Designing Business Models for Creating and Capturing Shared Value: An Activity-System Perspective

Designing Business Models for Creating and Capturing Shared Value: An Activity-System Perspective

Arash Najmaei (MGSM, Australia) and Zahra Sadeghinejad (MGSM, Australia)
DOI: 10.4018/978-1-4666-8748-6.ch003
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Business models define configurations of activities that jointly enable a firm to create and capture value. The value paradigm is shifting from sharing created value to creating shared value in which firms and societies jointly create and share value to nurture more benefits for a sustainable business-environment symbiosis. Drawing on this logic, we develop a framework for designing business models that enable creation and capture of shared value. Our model builds on the practice theory and activity system and depicts business models as complex adaptive systems that co-evolve with markets. Using the shared value framework proposed by Porter and Kramer (2011) we propose three design themes namely the Product-Market Design (PMD), the Value Chain Design (VCD) and the Social Cluster Design (SCD). We specify features of each school from the activity perspective. Subsequently, we will discuss implications of our framework for theory, practice and management education and illuminate some directions for future research.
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Over the last few years there has been a veritable explosion of interest in the concept of social entrepreneurship (Choi & Majumdar, 2014; Dorado & Ventresca, 2013; Felício, Martins Gonçalves, & da Conceição Gonçalves, 2013; Lundstrom, Zhou, Friedrichs, & Sundin, 2014; Nelson, Ingols, Christian-Murtie, & Myers, 2013; Prokesch, 2011; Sakarya, Bodur, Yildirim-Öktem, & Selekler-Göksen, 2012; Tobias, Mair, & Barbosa-Leiker, 2013). This surge of research has created a substantial body of knowledge about what social entrepreneurship is generally about and what functions usually social entrepreneurs perform that would differentiate them from traditional entrepreneurs. For instance, it is now widely agreed that social entrepreneurship is about creating business activities to meet the broader needs of the society rather than individuals (Choi & Majumdar, 2014). It is also known that, social entrepreneurs, as individuals or organizations, prioritize socio-environmental gains over economic and financial achievements (Lundstrom et al., 2014).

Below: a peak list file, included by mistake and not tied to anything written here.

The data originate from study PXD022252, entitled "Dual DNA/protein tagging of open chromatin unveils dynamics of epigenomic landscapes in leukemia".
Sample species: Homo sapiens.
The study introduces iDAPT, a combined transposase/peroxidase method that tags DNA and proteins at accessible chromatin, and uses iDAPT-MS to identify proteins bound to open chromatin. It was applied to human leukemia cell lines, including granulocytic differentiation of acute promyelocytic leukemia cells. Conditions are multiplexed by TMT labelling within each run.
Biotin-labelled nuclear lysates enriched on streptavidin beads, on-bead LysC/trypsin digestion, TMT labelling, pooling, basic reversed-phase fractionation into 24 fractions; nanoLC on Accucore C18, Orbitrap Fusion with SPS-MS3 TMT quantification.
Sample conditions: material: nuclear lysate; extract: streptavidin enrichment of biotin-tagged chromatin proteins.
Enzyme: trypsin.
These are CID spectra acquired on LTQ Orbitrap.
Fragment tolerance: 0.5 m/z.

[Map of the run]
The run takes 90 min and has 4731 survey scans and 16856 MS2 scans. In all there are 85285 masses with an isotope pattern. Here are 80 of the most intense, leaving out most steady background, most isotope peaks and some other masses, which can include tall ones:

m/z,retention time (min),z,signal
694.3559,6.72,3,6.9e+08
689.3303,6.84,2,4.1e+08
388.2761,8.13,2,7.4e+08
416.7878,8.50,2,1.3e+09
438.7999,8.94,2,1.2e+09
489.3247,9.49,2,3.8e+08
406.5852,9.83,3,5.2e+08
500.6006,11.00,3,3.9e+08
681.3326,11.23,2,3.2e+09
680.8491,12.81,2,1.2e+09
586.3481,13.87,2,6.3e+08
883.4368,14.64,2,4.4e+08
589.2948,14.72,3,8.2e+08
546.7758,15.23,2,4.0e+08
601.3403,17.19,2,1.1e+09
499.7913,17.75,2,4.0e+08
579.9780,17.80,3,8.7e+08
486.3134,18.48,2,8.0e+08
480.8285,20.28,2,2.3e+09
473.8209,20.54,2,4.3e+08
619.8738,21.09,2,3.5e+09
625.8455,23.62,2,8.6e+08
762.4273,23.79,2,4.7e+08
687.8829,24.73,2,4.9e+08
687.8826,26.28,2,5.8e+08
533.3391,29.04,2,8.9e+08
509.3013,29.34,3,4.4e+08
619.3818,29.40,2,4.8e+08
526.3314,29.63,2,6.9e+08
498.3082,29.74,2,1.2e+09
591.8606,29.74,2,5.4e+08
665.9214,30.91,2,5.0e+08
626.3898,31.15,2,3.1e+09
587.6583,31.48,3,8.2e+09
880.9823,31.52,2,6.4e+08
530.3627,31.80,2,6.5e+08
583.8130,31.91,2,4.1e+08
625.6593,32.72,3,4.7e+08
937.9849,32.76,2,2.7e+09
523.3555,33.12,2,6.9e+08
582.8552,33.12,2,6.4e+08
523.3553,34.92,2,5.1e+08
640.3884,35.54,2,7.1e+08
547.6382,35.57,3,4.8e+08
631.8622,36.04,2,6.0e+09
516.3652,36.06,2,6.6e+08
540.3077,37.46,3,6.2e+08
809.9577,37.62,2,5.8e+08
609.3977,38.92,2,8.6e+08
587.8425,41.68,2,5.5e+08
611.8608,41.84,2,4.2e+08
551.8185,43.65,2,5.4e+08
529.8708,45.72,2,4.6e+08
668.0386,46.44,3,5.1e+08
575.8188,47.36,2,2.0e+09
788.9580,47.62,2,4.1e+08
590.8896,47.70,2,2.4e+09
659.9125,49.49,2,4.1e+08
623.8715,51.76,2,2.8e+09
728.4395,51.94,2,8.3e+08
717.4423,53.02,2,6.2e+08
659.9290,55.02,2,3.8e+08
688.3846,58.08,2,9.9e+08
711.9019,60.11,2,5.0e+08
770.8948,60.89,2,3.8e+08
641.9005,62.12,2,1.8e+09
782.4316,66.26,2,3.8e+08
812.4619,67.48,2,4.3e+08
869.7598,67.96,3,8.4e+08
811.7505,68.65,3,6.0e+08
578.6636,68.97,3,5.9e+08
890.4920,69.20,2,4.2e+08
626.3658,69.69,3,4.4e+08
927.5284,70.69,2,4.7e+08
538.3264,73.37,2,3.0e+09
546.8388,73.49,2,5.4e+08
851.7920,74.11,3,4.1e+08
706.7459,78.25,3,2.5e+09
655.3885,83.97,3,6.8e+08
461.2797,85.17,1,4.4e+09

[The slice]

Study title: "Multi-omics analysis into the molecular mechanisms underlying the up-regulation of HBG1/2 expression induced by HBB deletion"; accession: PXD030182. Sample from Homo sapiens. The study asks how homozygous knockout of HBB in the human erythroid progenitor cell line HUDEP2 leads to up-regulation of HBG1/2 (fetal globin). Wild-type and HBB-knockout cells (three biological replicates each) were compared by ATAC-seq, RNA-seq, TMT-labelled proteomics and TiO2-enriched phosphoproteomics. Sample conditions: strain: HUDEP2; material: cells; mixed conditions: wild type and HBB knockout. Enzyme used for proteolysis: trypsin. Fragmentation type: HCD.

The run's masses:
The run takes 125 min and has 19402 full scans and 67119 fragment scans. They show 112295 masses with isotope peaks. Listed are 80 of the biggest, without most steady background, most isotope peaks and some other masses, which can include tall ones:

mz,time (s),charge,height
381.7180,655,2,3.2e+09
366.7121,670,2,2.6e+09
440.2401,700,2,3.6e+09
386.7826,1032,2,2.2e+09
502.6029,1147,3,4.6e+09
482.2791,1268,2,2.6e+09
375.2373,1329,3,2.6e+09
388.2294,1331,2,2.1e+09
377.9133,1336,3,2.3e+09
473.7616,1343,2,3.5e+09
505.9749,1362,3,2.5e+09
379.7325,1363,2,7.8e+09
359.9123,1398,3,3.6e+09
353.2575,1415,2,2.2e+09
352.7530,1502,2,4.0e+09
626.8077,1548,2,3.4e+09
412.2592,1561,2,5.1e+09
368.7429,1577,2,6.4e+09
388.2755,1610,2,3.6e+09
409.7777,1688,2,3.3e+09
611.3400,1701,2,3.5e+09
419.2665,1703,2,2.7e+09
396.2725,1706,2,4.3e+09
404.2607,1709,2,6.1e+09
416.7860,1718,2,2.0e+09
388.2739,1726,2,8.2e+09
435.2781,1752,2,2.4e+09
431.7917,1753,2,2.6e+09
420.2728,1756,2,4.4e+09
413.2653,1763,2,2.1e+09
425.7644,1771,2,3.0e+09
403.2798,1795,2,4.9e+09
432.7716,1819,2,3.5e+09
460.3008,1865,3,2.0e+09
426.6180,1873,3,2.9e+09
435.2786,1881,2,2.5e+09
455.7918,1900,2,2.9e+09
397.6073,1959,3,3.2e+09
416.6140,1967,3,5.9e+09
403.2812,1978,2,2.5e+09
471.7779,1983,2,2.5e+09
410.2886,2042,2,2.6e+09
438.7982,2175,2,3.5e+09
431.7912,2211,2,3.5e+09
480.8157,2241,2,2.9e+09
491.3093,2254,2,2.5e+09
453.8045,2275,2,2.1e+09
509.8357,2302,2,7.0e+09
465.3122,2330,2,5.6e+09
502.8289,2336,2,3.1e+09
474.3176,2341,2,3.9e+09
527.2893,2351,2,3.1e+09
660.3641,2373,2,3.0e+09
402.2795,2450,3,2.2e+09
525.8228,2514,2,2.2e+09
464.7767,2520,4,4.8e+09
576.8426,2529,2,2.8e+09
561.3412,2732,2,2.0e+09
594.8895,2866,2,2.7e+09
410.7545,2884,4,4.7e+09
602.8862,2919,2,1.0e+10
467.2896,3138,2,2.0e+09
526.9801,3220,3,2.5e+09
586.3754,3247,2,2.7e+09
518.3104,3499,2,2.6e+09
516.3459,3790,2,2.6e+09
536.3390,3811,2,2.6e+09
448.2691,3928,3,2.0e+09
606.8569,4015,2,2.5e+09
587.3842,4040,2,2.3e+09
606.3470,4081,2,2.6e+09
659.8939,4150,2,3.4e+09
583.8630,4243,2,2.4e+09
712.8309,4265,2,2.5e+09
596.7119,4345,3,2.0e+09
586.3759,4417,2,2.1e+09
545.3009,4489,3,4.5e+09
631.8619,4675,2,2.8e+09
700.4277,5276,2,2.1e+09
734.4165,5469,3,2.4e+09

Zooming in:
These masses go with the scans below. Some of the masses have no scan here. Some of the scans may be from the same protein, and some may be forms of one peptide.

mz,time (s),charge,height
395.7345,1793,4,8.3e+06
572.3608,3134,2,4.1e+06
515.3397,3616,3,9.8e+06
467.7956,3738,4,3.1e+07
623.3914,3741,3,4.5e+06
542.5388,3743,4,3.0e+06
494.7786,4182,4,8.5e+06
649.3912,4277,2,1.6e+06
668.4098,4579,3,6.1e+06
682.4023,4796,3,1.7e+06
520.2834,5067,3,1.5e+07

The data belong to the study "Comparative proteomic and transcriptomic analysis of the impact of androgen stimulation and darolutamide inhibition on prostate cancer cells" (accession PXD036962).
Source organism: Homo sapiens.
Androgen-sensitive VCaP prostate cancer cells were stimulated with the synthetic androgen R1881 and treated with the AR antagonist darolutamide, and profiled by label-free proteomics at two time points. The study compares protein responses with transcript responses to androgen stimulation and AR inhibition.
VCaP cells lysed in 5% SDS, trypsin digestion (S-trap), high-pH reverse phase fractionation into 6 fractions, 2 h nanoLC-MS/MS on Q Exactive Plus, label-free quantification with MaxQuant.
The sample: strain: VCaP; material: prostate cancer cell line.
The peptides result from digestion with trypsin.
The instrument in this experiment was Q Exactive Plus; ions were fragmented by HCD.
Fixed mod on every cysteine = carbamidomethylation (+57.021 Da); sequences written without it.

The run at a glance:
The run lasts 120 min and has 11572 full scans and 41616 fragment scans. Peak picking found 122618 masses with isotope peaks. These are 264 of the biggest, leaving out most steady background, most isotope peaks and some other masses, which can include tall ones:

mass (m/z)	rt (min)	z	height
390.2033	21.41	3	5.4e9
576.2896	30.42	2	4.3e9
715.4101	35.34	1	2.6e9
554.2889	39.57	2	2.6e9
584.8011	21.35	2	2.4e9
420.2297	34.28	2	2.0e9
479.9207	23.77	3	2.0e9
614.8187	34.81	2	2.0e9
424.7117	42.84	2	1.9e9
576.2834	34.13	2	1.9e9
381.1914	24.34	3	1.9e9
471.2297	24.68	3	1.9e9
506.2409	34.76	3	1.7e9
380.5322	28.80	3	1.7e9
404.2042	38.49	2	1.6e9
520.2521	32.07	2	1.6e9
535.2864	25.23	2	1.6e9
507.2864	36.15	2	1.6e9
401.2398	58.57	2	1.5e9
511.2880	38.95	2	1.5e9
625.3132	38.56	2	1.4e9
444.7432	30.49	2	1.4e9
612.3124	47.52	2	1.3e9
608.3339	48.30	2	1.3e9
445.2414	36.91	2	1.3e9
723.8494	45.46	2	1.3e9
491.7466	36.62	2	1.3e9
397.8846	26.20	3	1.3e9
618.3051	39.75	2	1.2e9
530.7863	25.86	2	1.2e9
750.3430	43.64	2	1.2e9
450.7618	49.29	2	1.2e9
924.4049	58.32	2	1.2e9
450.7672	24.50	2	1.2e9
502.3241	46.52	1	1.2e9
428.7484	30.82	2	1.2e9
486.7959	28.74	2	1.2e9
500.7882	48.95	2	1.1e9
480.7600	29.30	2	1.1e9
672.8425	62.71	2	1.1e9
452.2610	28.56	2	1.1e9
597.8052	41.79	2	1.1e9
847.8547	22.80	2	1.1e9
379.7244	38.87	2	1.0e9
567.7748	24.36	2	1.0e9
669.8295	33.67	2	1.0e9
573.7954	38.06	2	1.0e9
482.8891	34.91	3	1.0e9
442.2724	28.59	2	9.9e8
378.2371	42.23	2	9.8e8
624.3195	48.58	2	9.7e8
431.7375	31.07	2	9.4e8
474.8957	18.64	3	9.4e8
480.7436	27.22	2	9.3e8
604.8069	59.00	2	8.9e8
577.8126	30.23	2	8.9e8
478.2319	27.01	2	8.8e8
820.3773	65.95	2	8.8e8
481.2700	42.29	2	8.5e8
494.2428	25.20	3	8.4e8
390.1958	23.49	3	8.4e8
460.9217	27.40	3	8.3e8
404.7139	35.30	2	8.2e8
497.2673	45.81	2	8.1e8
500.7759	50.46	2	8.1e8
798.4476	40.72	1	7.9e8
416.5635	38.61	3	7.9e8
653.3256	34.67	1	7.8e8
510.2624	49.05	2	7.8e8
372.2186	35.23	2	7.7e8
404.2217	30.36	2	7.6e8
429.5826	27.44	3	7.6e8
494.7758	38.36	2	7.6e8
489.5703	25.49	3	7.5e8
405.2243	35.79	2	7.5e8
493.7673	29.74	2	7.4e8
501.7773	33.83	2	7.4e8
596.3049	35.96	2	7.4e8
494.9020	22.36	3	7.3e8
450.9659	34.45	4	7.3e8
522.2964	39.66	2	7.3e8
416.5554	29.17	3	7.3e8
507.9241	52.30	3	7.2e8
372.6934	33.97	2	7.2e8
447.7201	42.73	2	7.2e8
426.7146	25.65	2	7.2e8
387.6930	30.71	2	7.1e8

Social entrepreneurship departs from similar concepts such as corporate social responsibility (CSR)1 (Aguinis & Glavas, 2012), corporate greening (Post & Altman, 1992), corporate citizenship and philanthropy (Matten & Crane, 2005) in that it transcends social and environmental responsiveness and focusing on the entrepreneurial activities. Those that involve creation of novel goods, services and actions that not only make a difference on how businesses, societies and the nature interact but how industries and markets form, collide and evolve. In this sense, social entrepreneurship promises a fruitful field of research that subscribes to a neo or modern view of capitalism captured by the notion of conscious capitalism (O'Toole & Vogel, 2011).

The rapid growth of this distinct line of thinking implies, on the one hand, that the field of entrepreneurship is evolving rapidly and radically towards a more society-centric view by distancing from the normative capitalistic view of financial profit centrism and on the other hand, there is a growing void in the theoretical understanding of social entrepreneurship. With regard to the former, some scholars have expressed their concerns over the flaws in the shareholder centered profit-maximization dogma of the corporate world (Kanig, 2013) and some other (Porter & Kramer, 2011) have argued that capitalism is under siege and has to be reinvented through a new business mindset. Some even have proposed a conscious capitalist view of the business where leaders are urged to become more cognizant of the social and environmental impacts of their business (O'Toole & Vogel, 2011). With regard to the latter, it has been argued that the complexity surrounding the notion of social entrepreneurship stems mainly from its multifaceted nature that has prevented it from reaching its full potential (Bacq & Janssen, 2011; Lisetchi & Brancu, 2014). What is, however, missing from the social entrepreneurship literature is a synthesis of these two in the form if a parsimonious theoretical view of social entrepreneurship. Such an approach should be able to incorporate changes in the underlying assumptions of the business into a theoretically less-complex and more fined-grained view of social entrepreneurship. In this chapter, we seek to develop a model that is capable of doing so.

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